11 Oct Budget Bolstering Benefits
Just about every time a customer walks up to a register to make a purchase a store credit card is offered or recommended. “Would you like to save 15% by applying for our store card and earn an extra $20 off of your purchase today?” A common line of questioning for any adult making regular purchases in retail stores. But, is a store credit card a good idea?
Before we consider the value of the credit card itself, let’s think a little bit about what store representative is asking you to do. Without planning ahead or thinking it over in advance, the question asks you to make a split second decision that will have a lasting effect on your credit and therefore your future.
A new credit account not only has an impact on your credit score but also opens up another avenue for you to go into debt. Retail store cards, specifically, have been known for certain disadvantages along with the obvious advantages that some other types of general purpose credit cards may not have. Let’s consider a few of the ways your budget may benefit from this new opportunity.
More often than not, retail store credit cards are packaged nicely with promotions and other perks. For example, some retail stores will offer certain percentage discounts to it’s shoppers simply for using the store credit card to pay for merchandise. In addition to the initial discount, some store credit cards offer continuous discounts as well as exclusive shopping days and other rewards like returns without a receipt, free gift wrapping, complimentary alterations, and even gift certificates aimed at attracting and rewarding the frequent shoppers.
One way to enjoy some of the benefits of being a retail store credit card holder and take advantage of many of the sales and promotions offered is by simply signing up for the store’s newsletter via email. The quickest and easiest way to get yourself added to such mailing lists is to simply ask a sales associate if there is a mailing list and if you can be added?
Some retail store cards carry a MasterCard, Visa, American Express or Discover card logo. These cards are more than just basic retail store credit cards. These cards can be used in other establishments that accept these brands. This provides flexibility to the spender which can be a good or a bad thing depending on the shoppers level of financial responsibility. Some of the reward programs and incentives for these major brands go far beyond the retails store. In some cases points can even be redeemed in exchange for round-trip airfare. Best of all, some retail store credit cards even promise a cash back reward on purchases that meet certain criteria.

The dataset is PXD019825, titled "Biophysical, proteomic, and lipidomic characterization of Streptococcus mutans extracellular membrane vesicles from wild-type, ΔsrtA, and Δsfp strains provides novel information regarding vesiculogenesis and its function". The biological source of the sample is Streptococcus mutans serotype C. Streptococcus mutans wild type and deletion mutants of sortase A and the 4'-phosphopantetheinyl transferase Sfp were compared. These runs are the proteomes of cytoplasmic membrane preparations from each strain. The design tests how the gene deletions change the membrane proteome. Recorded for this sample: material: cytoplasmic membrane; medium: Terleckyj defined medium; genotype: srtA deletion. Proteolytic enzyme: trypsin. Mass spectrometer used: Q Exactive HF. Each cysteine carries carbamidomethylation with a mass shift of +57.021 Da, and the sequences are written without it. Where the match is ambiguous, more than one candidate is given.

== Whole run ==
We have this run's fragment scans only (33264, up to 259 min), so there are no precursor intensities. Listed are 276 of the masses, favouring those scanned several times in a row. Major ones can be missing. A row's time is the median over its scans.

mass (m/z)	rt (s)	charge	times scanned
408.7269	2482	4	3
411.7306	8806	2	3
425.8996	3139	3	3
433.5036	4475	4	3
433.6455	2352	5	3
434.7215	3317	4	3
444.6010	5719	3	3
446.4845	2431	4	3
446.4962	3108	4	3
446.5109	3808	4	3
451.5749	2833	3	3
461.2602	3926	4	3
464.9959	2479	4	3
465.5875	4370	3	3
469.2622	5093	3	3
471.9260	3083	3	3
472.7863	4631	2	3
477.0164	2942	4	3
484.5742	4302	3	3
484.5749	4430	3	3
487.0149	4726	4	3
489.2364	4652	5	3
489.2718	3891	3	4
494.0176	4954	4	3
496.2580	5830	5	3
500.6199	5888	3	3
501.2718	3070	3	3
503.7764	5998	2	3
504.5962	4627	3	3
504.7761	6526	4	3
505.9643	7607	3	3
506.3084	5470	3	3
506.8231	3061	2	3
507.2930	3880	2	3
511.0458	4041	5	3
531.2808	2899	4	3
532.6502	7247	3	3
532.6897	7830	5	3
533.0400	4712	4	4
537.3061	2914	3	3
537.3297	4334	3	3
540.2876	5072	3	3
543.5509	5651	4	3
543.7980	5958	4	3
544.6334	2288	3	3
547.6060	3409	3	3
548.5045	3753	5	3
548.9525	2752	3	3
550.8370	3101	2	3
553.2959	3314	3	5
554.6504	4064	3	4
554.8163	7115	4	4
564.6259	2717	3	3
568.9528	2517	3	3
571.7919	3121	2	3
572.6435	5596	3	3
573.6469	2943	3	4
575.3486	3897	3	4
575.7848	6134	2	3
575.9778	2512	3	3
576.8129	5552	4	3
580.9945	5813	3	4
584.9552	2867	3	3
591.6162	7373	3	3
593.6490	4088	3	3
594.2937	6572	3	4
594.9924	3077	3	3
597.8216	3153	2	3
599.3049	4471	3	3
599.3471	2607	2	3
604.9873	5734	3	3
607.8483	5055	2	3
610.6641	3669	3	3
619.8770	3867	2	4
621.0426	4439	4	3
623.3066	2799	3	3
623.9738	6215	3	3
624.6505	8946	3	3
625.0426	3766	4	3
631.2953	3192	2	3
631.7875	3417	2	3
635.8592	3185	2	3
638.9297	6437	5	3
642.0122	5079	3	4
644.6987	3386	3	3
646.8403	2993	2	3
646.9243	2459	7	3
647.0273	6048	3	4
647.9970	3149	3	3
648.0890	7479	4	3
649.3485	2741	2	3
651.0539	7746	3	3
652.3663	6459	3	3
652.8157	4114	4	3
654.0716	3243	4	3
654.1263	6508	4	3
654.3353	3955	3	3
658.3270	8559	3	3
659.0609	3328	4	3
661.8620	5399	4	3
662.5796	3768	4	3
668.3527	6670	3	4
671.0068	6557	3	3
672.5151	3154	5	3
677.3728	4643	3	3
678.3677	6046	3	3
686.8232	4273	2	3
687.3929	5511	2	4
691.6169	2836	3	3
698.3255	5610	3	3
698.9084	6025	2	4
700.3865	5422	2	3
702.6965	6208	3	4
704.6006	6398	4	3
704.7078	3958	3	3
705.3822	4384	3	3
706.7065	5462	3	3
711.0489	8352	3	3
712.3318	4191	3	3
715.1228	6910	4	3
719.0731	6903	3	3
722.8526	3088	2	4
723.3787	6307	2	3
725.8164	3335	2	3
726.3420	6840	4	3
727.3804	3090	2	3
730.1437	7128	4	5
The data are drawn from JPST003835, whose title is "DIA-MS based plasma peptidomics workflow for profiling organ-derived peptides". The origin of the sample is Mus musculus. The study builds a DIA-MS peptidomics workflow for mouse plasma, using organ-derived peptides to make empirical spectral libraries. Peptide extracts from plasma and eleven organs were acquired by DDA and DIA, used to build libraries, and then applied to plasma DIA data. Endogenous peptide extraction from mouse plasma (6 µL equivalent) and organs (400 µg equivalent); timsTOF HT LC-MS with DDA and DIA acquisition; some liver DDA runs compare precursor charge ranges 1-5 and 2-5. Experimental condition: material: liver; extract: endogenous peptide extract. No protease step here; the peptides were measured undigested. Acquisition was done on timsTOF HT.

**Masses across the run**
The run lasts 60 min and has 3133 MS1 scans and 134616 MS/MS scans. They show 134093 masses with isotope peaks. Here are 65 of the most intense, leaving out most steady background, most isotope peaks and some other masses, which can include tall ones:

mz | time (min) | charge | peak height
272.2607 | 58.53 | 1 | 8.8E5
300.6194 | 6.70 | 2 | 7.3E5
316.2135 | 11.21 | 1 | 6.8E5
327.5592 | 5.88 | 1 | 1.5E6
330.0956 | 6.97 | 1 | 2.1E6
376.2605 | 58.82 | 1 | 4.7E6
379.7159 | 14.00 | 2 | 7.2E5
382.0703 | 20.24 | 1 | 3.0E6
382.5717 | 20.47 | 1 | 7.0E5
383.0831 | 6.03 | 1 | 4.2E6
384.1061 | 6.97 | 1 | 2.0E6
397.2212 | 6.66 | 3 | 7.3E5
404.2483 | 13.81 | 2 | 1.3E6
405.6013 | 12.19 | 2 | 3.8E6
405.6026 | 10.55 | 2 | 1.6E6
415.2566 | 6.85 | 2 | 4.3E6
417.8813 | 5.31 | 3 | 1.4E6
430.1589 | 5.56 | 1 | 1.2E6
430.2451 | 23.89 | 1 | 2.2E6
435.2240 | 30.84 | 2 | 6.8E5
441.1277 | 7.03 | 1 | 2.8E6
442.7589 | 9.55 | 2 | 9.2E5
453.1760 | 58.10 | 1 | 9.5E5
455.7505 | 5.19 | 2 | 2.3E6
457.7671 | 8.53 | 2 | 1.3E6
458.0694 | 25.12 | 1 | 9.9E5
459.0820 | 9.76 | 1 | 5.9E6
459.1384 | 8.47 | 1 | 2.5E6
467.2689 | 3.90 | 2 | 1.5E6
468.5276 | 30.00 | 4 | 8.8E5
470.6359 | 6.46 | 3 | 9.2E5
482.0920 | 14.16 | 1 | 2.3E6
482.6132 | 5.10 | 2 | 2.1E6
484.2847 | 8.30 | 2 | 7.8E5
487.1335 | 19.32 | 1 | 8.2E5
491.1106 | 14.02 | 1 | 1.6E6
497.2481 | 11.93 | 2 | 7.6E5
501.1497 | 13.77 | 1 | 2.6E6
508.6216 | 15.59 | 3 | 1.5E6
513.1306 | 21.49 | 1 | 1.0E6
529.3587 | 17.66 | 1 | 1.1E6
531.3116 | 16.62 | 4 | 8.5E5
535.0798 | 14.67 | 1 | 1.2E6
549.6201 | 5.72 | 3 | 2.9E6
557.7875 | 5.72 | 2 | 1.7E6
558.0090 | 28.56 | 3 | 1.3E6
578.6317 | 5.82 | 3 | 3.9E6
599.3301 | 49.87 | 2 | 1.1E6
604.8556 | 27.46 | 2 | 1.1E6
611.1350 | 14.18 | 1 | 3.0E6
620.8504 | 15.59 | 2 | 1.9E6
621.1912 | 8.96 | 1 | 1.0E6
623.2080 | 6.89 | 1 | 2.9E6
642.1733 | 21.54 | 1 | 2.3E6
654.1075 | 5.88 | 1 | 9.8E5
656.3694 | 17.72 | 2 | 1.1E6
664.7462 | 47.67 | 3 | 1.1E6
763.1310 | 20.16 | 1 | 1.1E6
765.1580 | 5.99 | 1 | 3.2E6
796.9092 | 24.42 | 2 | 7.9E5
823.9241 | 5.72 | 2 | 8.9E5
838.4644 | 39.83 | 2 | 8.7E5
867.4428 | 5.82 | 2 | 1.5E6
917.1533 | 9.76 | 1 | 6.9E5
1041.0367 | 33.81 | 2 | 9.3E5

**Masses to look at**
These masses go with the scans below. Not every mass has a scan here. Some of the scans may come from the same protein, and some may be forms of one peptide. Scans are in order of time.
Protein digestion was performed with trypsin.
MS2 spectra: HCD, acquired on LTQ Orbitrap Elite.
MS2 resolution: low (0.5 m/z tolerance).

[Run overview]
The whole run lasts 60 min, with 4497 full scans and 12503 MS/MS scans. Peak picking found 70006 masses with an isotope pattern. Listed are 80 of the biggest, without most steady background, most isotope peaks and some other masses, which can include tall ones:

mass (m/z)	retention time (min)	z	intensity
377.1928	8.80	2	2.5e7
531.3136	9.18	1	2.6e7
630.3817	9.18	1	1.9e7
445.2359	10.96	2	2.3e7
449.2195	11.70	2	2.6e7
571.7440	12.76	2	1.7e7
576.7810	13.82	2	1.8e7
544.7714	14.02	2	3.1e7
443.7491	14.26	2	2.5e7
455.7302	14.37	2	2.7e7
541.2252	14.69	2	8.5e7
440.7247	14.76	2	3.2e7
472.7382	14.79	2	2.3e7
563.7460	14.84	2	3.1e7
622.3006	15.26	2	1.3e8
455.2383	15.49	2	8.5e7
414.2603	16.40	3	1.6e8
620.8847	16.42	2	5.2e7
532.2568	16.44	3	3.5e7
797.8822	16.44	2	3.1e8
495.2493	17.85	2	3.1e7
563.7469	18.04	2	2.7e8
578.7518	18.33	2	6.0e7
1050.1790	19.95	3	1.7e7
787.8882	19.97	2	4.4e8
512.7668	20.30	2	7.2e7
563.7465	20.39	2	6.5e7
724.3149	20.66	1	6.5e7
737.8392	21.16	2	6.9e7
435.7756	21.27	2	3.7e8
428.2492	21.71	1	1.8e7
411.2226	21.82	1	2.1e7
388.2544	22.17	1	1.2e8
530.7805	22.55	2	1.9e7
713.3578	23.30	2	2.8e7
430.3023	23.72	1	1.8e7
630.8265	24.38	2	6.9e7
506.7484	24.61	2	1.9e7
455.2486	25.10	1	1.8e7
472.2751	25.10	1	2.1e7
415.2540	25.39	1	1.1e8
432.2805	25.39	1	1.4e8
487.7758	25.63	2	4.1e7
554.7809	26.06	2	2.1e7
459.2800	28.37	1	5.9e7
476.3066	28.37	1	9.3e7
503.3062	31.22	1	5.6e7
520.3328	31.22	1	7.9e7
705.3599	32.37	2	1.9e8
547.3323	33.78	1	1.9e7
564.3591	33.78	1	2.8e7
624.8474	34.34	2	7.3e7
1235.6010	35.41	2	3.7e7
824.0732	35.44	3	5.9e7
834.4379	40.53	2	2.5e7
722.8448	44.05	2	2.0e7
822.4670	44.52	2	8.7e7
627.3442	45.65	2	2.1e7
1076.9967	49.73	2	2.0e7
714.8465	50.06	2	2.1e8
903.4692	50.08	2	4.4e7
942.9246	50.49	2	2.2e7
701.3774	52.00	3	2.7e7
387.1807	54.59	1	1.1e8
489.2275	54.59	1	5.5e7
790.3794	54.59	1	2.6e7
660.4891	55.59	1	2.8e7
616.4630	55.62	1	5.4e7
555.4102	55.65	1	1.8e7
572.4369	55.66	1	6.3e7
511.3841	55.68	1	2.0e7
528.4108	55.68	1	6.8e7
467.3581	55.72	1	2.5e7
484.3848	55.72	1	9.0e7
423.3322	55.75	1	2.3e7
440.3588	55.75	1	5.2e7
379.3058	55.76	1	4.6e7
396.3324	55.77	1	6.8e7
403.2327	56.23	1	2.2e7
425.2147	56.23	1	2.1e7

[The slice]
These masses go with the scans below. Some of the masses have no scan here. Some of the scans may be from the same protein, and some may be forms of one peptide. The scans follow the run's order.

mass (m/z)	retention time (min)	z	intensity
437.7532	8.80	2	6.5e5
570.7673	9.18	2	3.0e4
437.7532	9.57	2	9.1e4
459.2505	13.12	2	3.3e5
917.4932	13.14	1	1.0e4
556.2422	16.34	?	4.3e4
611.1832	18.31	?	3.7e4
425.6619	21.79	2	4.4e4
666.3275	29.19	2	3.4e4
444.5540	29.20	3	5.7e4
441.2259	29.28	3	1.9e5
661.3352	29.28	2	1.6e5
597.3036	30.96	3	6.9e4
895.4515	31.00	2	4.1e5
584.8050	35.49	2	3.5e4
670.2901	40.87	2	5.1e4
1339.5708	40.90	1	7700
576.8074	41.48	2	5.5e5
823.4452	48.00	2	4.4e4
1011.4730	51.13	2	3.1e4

Aside from simply soaking in the many Pros, when selecting or “shopping” for a retail store card be sure to compare each card carefully to ensure that you will receive the maximum number of points to fit your lifestyle.
Do Retail Credit Cards Help Me Build My Credit?
I’m so glad you asked! If you’re looking to rebuild or establish a credit history you may find a friend in retail store credit cards. Because of their less rigid requirements, retail stores have been known for being more forgiving when it comes to credit history. As a tool for building your credit history, retail cards can be heavenly. This is, of course, with the understanding that you will keep the balance at a minimum or not carry a balance at all.
Retail store credit cards can be much easier to qualify for than co-branded credit cards due the price for risk. More simply put, shoppers with higher credit scores will be offered lower interest rates. Taking all of this into consideration, the long term result of managing a store card well can add points to your credit score. The best way to manage retail cards is to use them sparingly, keep your monthly balance very low to minimize your debt-to-income ratio which makes up about 30% of your credit score.
One final consideration for lenders is inflation. Economic changes cause prices to rise. For example, if a grocer pays a farmer $10.00 for a crate of apples and sells them at $2.00 per bag for a profit, he can not reasonably pay $20.00 for the same crate of apples and expect to make a profit selling them at the same $2.00 per bag. If the grocer’s cost increases, he must pass that cost on to his customers in order to stay in business. This principle, known as inflation, applies to every industry including the financial industry. Lenders also factor in what impact they expect inflation to have in the future in order to determine what your interest rate will be.
Shopping around is the best strategy when it comes to finding the best interest rate. You may not be able to influence what factors the lender will consider but you can absolutely ask for lower interest rates than what you are offered. Try to negotiate and remember that banks, credit unions, government lending, mortgage companies, and even payday loans as a short term alternative may be good options. To optimize your chances of being offered lower rates in the future be sure to make your payments on time!